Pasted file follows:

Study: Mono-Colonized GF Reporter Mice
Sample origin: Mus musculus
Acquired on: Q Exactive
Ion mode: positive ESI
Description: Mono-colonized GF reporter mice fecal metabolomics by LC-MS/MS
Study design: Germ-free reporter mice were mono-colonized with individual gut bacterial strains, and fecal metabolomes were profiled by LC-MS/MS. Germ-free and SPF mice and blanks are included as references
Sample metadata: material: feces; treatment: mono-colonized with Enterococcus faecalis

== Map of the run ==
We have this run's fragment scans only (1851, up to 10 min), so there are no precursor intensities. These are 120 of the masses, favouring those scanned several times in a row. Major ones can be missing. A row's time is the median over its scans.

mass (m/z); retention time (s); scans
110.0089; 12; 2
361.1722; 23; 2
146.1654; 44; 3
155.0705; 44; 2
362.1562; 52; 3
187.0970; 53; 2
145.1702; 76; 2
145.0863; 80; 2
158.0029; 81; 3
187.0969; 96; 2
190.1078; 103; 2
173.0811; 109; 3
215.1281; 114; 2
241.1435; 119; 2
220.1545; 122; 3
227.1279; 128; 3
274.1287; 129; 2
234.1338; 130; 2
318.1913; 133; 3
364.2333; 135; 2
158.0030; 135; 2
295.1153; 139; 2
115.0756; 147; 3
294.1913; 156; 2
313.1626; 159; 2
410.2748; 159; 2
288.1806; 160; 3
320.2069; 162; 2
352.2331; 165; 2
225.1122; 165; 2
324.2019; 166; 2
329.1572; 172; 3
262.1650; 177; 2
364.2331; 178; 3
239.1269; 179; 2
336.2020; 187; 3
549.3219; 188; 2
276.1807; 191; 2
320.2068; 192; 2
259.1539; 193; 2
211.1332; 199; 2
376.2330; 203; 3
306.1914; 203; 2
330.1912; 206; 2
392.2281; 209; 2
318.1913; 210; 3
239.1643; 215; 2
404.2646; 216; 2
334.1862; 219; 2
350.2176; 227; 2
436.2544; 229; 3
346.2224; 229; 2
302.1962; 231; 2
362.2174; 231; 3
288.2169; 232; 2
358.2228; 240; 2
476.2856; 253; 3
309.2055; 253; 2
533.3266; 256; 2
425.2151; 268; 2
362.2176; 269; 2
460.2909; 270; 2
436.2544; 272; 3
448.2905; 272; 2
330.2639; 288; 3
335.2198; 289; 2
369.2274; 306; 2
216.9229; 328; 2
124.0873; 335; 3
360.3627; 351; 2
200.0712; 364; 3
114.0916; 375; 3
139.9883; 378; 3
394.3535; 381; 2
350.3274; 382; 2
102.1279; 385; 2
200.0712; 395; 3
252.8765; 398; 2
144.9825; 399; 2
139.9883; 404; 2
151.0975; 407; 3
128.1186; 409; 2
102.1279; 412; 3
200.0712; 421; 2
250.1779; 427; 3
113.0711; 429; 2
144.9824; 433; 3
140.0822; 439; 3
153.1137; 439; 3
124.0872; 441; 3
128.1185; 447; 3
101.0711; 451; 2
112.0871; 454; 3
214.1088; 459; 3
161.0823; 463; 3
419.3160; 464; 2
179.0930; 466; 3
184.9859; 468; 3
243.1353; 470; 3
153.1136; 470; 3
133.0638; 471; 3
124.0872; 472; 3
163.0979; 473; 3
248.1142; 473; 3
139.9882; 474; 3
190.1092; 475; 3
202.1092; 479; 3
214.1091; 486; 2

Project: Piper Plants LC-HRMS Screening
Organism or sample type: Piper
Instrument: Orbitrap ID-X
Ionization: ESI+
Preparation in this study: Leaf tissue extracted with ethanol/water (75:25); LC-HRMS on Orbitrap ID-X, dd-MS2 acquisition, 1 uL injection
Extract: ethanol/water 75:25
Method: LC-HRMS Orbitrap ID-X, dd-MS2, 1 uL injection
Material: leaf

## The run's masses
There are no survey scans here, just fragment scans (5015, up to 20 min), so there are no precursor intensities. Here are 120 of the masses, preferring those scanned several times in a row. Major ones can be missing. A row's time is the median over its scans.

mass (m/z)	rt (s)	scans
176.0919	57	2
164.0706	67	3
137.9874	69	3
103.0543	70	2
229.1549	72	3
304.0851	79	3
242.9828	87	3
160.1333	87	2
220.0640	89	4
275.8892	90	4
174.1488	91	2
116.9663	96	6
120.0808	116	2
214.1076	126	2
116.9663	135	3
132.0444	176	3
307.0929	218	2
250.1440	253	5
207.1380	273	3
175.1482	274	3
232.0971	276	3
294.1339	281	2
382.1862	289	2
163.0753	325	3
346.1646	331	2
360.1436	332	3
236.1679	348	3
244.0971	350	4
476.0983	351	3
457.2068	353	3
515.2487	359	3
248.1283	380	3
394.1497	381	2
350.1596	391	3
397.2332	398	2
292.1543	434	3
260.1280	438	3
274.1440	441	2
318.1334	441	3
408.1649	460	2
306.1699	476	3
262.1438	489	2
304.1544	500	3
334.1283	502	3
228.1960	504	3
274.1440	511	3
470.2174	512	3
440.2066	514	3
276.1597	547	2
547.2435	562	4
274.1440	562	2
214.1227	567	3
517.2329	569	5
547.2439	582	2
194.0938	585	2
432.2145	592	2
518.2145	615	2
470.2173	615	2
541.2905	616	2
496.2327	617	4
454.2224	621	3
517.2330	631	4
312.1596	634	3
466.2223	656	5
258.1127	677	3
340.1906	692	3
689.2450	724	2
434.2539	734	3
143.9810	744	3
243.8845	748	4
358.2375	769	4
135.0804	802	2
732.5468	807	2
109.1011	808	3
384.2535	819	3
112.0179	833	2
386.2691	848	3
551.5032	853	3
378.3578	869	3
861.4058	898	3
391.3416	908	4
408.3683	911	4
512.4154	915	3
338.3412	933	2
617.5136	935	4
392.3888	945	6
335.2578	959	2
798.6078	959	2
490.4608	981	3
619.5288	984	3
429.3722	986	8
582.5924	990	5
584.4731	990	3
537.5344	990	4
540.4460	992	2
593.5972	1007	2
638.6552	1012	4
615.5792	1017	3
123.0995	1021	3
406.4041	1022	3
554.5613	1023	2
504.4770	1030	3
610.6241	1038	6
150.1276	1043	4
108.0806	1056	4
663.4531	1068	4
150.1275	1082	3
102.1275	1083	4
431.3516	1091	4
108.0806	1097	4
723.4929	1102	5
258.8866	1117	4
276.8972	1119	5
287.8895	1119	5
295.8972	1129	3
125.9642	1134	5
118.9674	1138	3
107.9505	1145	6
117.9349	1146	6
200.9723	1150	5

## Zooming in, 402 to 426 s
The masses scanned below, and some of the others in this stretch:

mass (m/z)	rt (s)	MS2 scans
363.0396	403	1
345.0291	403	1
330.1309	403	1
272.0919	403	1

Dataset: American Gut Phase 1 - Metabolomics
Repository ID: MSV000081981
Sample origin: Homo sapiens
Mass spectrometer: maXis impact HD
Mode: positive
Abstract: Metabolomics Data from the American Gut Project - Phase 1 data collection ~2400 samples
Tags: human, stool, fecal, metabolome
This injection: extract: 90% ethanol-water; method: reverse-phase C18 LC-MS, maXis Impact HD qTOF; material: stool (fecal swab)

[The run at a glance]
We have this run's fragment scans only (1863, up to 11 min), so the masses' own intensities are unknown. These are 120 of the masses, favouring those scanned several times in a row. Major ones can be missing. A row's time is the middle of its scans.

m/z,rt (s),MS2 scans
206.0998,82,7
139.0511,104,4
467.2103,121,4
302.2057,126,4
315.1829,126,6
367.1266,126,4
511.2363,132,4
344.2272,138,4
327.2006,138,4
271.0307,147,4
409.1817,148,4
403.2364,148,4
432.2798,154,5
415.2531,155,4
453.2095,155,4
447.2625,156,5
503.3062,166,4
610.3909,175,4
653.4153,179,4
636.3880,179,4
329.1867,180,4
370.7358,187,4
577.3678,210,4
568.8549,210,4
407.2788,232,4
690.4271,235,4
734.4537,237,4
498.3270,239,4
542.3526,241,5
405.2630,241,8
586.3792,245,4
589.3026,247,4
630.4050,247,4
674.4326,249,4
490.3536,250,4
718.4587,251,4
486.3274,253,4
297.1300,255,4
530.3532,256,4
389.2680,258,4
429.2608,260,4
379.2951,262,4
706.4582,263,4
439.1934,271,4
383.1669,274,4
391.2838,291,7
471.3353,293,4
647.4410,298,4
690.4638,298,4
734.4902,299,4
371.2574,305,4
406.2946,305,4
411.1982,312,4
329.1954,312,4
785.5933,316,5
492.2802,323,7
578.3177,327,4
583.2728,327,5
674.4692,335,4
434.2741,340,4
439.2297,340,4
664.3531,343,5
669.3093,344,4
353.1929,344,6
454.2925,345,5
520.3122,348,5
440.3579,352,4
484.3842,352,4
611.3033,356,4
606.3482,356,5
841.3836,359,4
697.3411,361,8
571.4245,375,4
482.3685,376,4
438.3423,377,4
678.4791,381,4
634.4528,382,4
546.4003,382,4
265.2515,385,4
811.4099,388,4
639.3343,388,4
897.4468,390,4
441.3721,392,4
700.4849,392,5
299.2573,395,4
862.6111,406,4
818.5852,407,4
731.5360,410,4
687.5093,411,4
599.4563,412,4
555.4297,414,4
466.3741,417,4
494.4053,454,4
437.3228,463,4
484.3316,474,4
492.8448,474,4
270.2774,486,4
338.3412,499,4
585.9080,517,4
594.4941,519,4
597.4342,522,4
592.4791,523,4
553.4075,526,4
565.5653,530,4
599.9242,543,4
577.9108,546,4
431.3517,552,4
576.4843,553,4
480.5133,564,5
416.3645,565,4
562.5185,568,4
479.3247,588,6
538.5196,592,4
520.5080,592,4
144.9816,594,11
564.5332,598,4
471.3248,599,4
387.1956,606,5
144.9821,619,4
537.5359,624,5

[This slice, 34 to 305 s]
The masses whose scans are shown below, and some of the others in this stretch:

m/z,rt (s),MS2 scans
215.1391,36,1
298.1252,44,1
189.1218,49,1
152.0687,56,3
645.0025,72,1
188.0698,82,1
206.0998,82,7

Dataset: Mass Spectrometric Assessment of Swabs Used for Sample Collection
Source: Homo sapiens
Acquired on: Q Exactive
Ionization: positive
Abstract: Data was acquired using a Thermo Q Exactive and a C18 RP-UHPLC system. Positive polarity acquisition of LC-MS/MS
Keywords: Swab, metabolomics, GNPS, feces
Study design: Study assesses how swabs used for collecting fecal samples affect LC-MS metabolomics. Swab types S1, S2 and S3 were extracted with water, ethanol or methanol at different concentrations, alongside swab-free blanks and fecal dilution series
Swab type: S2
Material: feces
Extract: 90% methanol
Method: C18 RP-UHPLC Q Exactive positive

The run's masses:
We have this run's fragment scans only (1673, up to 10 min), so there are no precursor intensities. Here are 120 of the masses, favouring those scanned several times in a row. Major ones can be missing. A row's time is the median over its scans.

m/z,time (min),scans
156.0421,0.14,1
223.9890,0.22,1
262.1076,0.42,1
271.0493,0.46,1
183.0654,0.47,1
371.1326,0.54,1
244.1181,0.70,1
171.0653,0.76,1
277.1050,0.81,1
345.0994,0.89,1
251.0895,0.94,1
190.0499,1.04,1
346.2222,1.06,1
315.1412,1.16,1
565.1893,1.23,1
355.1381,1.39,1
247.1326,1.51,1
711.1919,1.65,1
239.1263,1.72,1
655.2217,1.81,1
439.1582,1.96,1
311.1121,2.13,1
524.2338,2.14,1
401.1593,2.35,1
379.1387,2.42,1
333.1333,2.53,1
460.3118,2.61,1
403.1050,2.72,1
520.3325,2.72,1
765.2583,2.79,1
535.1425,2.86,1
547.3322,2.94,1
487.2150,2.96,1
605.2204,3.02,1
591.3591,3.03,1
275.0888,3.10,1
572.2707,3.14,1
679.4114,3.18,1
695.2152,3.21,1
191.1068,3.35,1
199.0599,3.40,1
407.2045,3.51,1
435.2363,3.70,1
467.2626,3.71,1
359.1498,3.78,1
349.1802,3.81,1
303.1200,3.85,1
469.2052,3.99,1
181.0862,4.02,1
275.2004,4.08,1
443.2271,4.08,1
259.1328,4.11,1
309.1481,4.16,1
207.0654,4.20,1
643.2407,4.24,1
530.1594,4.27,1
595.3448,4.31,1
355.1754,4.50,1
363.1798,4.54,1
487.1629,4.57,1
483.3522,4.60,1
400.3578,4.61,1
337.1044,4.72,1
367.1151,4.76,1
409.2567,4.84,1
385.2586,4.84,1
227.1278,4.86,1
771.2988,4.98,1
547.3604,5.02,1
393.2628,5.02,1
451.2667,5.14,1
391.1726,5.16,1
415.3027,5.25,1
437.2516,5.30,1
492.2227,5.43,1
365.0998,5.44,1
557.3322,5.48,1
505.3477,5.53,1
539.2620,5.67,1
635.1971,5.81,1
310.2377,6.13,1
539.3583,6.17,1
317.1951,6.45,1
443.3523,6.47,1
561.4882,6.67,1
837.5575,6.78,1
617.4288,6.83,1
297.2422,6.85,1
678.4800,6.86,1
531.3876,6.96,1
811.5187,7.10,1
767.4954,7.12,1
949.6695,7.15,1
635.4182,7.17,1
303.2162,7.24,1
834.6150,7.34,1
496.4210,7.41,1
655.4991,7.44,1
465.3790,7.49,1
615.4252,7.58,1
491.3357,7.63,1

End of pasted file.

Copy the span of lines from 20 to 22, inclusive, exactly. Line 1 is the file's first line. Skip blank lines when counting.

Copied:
187.0969; 96; 2
190.1078; 103; 2
173.0811; 109; 3